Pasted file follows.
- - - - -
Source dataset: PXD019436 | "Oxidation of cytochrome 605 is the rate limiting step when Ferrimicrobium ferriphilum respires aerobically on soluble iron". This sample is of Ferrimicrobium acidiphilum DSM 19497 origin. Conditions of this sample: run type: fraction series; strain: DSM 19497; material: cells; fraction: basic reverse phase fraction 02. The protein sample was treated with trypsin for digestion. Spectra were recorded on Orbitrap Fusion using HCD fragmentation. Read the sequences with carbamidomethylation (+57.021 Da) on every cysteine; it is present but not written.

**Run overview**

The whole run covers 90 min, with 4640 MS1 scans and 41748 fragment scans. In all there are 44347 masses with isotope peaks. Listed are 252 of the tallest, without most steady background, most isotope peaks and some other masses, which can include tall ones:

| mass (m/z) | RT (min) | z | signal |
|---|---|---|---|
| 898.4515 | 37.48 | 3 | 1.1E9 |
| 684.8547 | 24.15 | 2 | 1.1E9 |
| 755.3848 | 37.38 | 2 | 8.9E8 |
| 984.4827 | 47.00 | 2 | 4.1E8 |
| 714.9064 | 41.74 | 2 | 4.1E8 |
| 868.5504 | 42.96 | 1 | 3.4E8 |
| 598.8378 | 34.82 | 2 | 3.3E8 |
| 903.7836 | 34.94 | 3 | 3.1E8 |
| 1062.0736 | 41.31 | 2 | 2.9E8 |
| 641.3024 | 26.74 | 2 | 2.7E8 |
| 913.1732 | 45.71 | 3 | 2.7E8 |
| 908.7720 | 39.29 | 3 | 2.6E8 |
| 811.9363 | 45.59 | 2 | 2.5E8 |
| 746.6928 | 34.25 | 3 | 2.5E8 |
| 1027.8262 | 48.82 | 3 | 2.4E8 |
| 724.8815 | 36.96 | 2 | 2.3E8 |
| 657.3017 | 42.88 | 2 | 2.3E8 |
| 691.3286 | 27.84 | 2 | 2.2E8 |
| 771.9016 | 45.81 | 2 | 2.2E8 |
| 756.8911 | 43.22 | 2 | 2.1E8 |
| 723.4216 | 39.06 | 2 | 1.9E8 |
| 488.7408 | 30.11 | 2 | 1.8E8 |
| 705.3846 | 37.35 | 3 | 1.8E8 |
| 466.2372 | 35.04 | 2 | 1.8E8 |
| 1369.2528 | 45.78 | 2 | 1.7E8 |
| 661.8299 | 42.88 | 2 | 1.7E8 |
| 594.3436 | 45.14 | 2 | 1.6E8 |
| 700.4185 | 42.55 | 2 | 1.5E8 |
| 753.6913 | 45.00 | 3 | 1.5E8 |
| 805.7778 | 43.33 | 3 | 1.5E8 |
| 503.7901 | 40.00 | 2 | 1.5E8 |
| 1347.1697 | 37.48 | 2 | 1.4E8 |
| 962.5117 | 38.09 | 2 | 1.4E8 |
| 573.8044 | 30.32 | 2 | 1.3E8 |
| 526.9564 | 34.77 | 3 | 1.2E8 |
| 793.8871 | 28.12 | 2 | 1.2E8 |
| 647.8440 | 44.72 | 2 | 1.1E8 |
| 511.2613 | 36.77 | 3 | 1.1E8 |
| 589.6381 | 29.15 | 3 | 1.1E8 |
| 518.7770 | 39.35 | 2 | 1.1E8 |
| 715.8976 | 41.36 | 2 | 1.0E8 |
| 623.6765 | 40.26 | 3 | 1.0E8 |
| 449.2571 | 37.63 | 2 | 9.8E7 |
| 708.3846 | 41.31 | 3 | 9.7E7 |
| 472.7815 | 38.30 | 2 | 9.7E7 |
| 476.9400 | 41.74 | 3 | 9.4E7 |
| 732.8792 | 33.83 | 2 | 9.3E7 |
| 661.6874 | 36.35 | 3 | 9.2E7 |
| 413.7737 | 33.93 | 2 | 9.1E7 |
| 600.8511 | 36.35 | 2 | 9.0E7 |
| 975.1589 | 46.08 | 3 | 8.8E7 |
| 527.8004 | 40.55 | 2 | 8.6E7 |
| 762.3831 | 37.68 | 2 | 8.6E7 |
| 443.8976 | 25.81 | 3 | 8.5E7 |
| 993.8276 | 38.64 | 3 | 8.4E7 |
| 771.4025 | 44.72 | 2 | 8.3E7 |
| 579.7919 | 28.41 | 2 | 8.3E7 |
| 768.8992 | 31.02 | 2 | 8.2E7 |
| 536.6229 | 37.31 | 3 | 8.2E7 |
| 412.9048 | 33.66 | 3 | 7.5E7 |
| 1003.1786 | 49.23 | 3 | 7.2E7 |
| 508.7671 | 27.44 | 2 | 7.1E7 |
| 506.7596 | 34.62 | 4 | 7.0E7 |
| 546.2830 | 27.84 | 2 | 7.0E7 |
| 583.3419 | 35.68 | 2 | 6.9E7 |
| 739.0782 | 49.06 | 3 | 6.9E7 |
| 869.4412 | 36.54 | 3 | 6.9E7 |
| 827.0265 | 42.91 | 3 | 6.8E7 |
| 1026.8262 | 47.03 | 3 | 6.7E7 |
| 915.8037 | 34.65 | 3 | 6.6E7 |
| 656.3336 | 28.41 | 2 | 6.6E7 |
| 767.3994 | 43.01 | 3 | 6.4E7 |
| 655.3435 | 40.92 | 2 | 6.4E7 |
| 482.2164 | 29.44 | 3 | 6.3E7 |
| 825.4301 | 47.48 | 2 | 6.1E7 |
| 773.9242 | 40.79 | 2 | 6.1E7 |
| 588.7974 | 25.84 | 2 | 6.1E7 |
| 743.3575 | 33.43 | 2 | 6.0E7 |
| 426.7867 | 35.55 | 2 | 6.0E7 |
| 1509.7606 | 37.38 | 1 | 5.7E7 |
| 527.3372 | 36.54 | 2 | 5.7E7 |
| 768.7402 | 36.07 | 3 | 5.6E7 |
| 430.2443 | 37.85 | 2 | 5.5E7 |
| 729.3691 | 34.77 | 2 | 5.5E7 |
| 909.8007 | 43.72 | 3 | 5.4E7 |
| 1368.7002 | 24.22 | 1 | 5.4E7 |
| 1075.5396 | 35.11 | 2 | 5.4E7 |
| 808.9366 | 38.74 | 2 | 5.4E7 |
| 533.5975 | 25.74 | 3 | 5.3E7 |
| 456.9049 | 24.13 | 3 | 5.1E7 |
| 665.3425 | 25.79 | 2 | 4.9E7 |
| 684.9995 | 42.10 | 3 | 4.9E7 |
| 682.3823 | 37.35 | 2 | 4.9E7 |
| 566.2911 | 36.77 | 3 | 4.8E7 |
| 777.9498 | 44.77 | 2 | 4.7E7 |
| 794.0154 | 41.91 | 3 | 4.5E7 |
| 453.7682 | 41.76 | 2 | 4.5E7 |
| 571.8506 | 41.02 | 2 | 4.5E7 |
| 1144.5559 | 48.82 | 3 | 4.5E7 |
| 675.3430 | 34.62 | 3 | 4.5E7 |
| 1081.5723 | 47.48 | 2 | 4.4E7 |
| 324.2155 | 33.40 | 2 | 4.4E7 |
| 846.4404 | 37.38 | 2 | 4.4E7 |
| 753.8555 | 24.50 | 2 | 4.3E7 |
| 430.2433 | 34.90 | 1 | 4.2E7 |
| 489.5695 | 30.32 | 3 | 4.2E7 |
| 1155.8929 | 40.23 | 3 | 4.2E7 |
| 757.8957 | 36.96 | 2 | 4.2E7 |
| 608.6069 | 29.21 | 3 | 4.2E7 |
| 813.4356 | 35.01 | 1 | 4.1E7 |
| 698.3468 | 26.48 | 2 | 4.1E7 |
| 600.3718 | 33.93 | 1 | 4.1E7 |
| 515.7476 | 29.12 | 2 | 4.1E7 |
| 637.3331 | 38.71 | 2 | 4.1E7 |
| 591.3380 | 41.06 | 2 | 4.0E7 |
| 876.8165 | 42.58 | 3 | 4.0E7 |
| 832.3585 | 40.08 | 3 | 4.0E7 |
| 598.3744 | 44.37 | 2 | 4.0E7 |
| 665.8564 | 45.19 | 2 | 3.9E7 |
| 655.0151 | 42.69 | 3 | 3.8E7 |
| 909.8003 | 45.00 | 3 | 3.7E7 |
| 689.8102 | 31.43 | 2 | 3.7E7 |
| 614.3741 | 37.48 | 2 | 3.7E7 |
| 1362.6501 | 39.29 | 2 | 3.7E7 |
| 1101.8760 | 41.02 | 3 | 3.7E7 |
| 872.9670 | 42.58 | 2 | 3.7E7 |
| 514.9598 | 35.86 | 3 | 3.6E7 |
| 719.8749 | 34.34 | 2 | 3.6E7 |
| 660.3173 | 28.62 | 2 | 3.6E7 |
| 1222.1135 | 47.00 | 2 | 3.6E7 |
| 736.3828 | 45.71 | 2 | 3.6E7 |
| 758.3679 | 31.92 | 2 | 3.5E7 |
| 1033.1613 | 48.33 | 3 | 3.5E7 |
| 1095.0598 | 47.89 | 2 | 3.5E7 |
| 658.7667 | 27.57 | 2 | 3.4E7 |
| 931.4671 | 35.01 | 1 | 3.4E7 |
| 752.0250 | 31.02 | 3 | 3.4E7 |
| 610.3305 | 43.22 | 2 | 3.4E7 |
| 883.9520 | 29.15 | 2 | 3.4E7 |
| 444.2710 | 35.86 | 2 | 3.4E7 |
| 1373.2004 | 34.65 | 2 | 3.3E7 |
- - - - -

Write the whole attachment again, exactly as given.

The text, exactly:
Source dataset: PXD019436 | "Oxidation of cytochrome 605 is the rate limiting step when Ferrimicrobium ferriphilum respires aerobically on soluble iron". This sample is of Ferrimicrobium acidiphilum DSM 19497 origin. Conditions of this sample: run type: fraction series; strain: DSM 19497; material: cells; fraction: basic reverse phase fraction 02. The protein sample was treated with trypsin for digestion. Spectra were recorded on Orbitrap Fusion using HCD fragmentation. Read the sequences with carbamidomethylation (+57.021 Da) on every cysteine; it is present but not written.

**Run overview**

The whole run covers 90 min, with 4640 MS1 scans and 41748 fragment scans. In all there are 44347 masses with isotope peaks. Listed are 252 of the tallest, without most steady background, most isotope peaks and some other masses, which can include tall ones:

| mass (m/z) | RT (min) | z | signal |
|---|---|---|---|
| 898.4515 | 37.48 | 3 | 1.1E9 |
| 684.8547 | 24.15 | 2 | 1.1E9 |
| 755.3848 | 37.38 | 2 | 8.9E8 |
| 984.4827 | 47.00 | 2 | 4.1E8 |
| 714.9064 | 41.74 | 2 | 4.1E8 |
| 868.5504 | 42.96 | 1 | 3.4E8 |
| 598.8378 | 34.82 | 2 | 3.3E8 |
| 903.7836 | 34.94 | 3 | 3.1E8 |
| 1062.0736 | 41.31 | 2 | 2.9E8 |
| 641.3024 | 26.74 | 2 | 2.7E8 |
| 913.1732 | 45.71 | 3 | 2.7E8 |
| 908.7720 | 39.29 | 3 | 2.6E8 |
| 811.9363 | 45.59 | 2 | 2.5E8 |
| 746.6928 | 34.25 | 3 | 2.5E8 |
| 1027.8262 | 48.82 | 3 | 2.4E8 |
| 724.8815 | 36.96 | 2 | 2.3E8 |
| 657.3017 | 42.88 | 2 | 2.3E8 |
| 691.3286 | 27.84 | 2 | 2.2E8 |
| 771.9016 | 45.81 | 2 | 2.2E8 |
| 756.8911 | 43.22 | 2 | 2.1E8 |
| 723.4216 | 39.06 | 2 | 1.9E8 |
| 488.7408 | 30.11 | 2 | 1.8E8 |
| 705.3846 | 37.35 | 3 | 1.8E8 |
| 466.2372 | 35.04 | 2 | 1.8E8 |
| 1369.2528 | 45.78 | 2 | 1.7E8 |
| 661.8299 | 42.88 | 2 | 1.7E8 |
| 594.3436 | 45.14 | 2 | 1.6E8 |
| 700.4185 | 42.55 | 2 | 1.5E8 |
| 753.6913 | 45.00 | 3 | 1.5E8 |
| 805.7778 | 43.33 | 3 | 1.5E8 |
| 503.7901 | 40.00 | 2 | 1.5E8 |
| 1347.1697 | 37.48 | 2 | 1.4E8 |
| 962.5117 | 38.09 | 2 | 1.4E8 |
| 573.8044 | 30.32 | 2 | 1.3E8 |
| 526.9564 | 34.77 | 3 | 1.2E8 |
| 793.8871 | 28.12 | 2 | 1.2E8 |
| 647.8440 | 44.72 | 2 | 1.1E8 |
| 511.2613 | 36.77 | 3 | 1.1E8 |
| 589.6381 | 29.15 | 3 | 1.1E8 |
| 518.7770 | 39.35 | 2 | 1.1E8 |
| 715.8976 | 41.36 | 2 | 1.0E8 |
| 623.6765 | 40.26 | 3 | 1.0E8 |
| 449.2571 | 37.63 | 2 | 9.8E7 |
| 708.3846 | 41.31 | 3 | 9.7E7 |
| 472.7815 | 38.30 | 2 | 9.7E7 |
| 476.9400 | 41.74 | 3 | 9.4E7 |
| 732.8792 | 33.83 | 2 | 9.3E7 |
| 661.6874 | 36.35 | 3 | 9.2E7 |
| 413.7737 | 33.93 | 2 | 9.1E7 |
| 600.8511 | 36.35 | 2 | 9.0E7 |
| 975.1589 | 46.08 | 3 | 8.8E7 |
| 527.8004 | 40.55 | 2 | 8.6E7 |
| 762.3831 | 37.68 | 2 | 8.6E7 |
| 443.8976 | 25.81 | 3 | 8.5E7 |
| 993.8276 | 38.64 | 3 | 8.4E7 |
| 771.4025 | 44.72 | 2 | 8.3E7 |
| 579.7919 | 28.41 | 2 | 8.3E7 |
| 768.8992 | 31.02 | 2 | 8.2E7 |
| 536.6229 | 37.31 | 3 | 8.2E7 |
| 412.9048 | 33.66 | 3 | 7.5E7 |
| 1003.1786 | 49.23 | 3 | 7.2E7 |
| 508.7671 | 27.44 | 2 | 7.1E7 |
| 506.7596 | 34.62 | 4 | 7.0E7 |
| 546.2830 | 27.84 | 2 | 7.0E7 |
| 583.3419 | 35.68 | 2 | 6.9E7 |
| 739.0782 | 49.06 | 3 | 6.9E7 |
| 869.4412 | 36.54 | 3 | 6.9E7 |
| 827.0265 | 42.91 | 3 | 6.8E7 |
| 1026.8262 | 47.03 | 3 | 6.7E7 |
| 915.8037 | 34.65 | 3 | 6.6E7 |
| 656.3336 | 28.41 | 2 | 6.6E7 |
| 767.3994 | 43.01 | 3 | 6.4E7 |
| 655.3435 | 40.92 | 2 | 6.4E7 |
| 482.2164 | 29.44 | 3 | 6.3E7 |
| 825.4301 | 47.48 | 2 | 6.1E7 |
| 773.9242 | 40.79 | 2 | 6.1E7 |
| 588.7974 | 25.84 | 2 | 6.1E7 |
| 743.3575 | 33.43 | 2 | 6.0E7 |
| 426.7867 | 35.55 | 2 | 6.0E7 |
| 1509.7606 | 37.38 | 1 | 5.7E7 |
| 527.3372 | 36.54 | 2 | 5.7E7 |
| 768.7402 | 36.07 | 3 | 5.6E7 |
| 430.2443 | 37.85 | 2 | 5.5E7 |
| 729.3691 | 34.77 | 2 | 5.5E7 |
| 909.8007 | 43.72 | 3 | 5.4E7 |
| 1368.7002 | 24.22 | 1 | 5.4E7 |
| 1075.5396 | 35.11 | 2 | 5.4E7 |
| 808.9366 | 38.74 | 2 | 5.4E7 |
| 533.5975 | 25.74 | 3 | 5.3E7 |
| 456.9049 | 24.13 | 3 | 5.1E7 |
| 665.3425 | 25.79 | 2 | 4.9E7 |
| 684.9995 | 42.10 | 3 | 4.9E7 |
| 682.3823 | 37.35 | 2 | 4.9E7 |
| 566.2911 | 36.77 | 3 | 4.8E7 |
| 777.9498 | 44.77 | 2 | 4.7E7 |
| 794.0154 | 41.91 | 3 | 4.5E7 |
| 453.7682 | 41.76 | 2 | 4.5E7 |
| 571.8506 | 41.02 | 2 | 4.5E7 |
| 1144.5559 | 48.82 | 3 | 4.5E7 |
| 675.3430 | 34.62 | 3 | 4.5E7 |
| 1081.5723 | 47.48 | 2 | 4.4E7 |
| 324.2155 | 33.40 | 2 | 4.4E7 |
| 846.4404 | 37.38 | 2 | 4.4E7 |
| 753.8555 | 24.50 | 2 | 4.3E7 |
| 430.2433 | 34.90 | 1 | 4.2E7 |
| 489.5695 | 30.32 | 3 | 4.2E7 |
| 1155.8929 | 40.23 | 3 | 4.2E7 |
| 757.8957 | 36.96 | 2 | 4.2E7 |
| 608.6069 | 29.21 | 3 | 4.2E7 |
| 813.4356 | 35.01 | 1 | 4.1E7 |
| 698.3468 | 26.48 | 2 | 4.1E7 |
| 600.3718 | 33.93 | 1 | 4.1E7 |
| 515.7476 | 29.12 | 2 | 4.1E7 |
| 637.3331 | 38.71 | 2 | 4.1E7 |
| 591.3380 | 41.06 | 2 | 4.0E7 |
| 876.8165 | 42.58 | 3 | 4.0E7 |
| 832.3585 | 40.08 | 3 | 4.0E7 |
| 598.3744 | 44.37 | 2 | 4.0E7 |
| 665.8564 | 45.19 | 2 | 3.9E7 |
| 655.0151 | 42.69 | 3 | 3.8E7 |
| 909.8003 | 45.00 | 3 | 3.7E7 |
| 689.8102 | 31.43 | 2 | 3.7E7 |
| 614.3741 | 37.48 | 2 | 3.7E7 |
| 1362.6501 | 39.29 | 2 | 3.7E7 |
| 1101.8760 | 41.02 | 3 | 3.7E7 |
| 872.9670 | 42.58 | 2 | 3.7E7 |
| 514.9598 | 35.86 | 3 | 3.6E7 |
| 719.8749 | 34.34 | 2 | 3.6E7 |
| 660.3173 | 28.62 | 2 | 3.6E7 |
| 1222.1135 | 47.00 | 2 | 3.6E7 |
| 736.3828 | 45.71 | 2 | 3.6E7 |
| 758.3679 | 31.92 | 2 | 3.5E7 |
| 1033.1613 | 48.33 | 3 | 3.5E7 |
| 1095.0598 | 47.89 | 2 | 3.5E7 |
| 658.7667 | 27.57 | 2 | 3.4E7 |
| 931.4671 | 35.01 | 1 | 3.4E7 |
| 752.0250 | 31.02 | 3 | 3.4E7 |
| 610.3305 | 43.22 | 2 | 3.4E7 |
| 883.9520 | 29.15 | 2 | 3.4E7 |
| 444.2710 | 35.86 | 2 | 3.4E7 |
| 1373.2004 | 34.65 | 2 | 3.3E7 |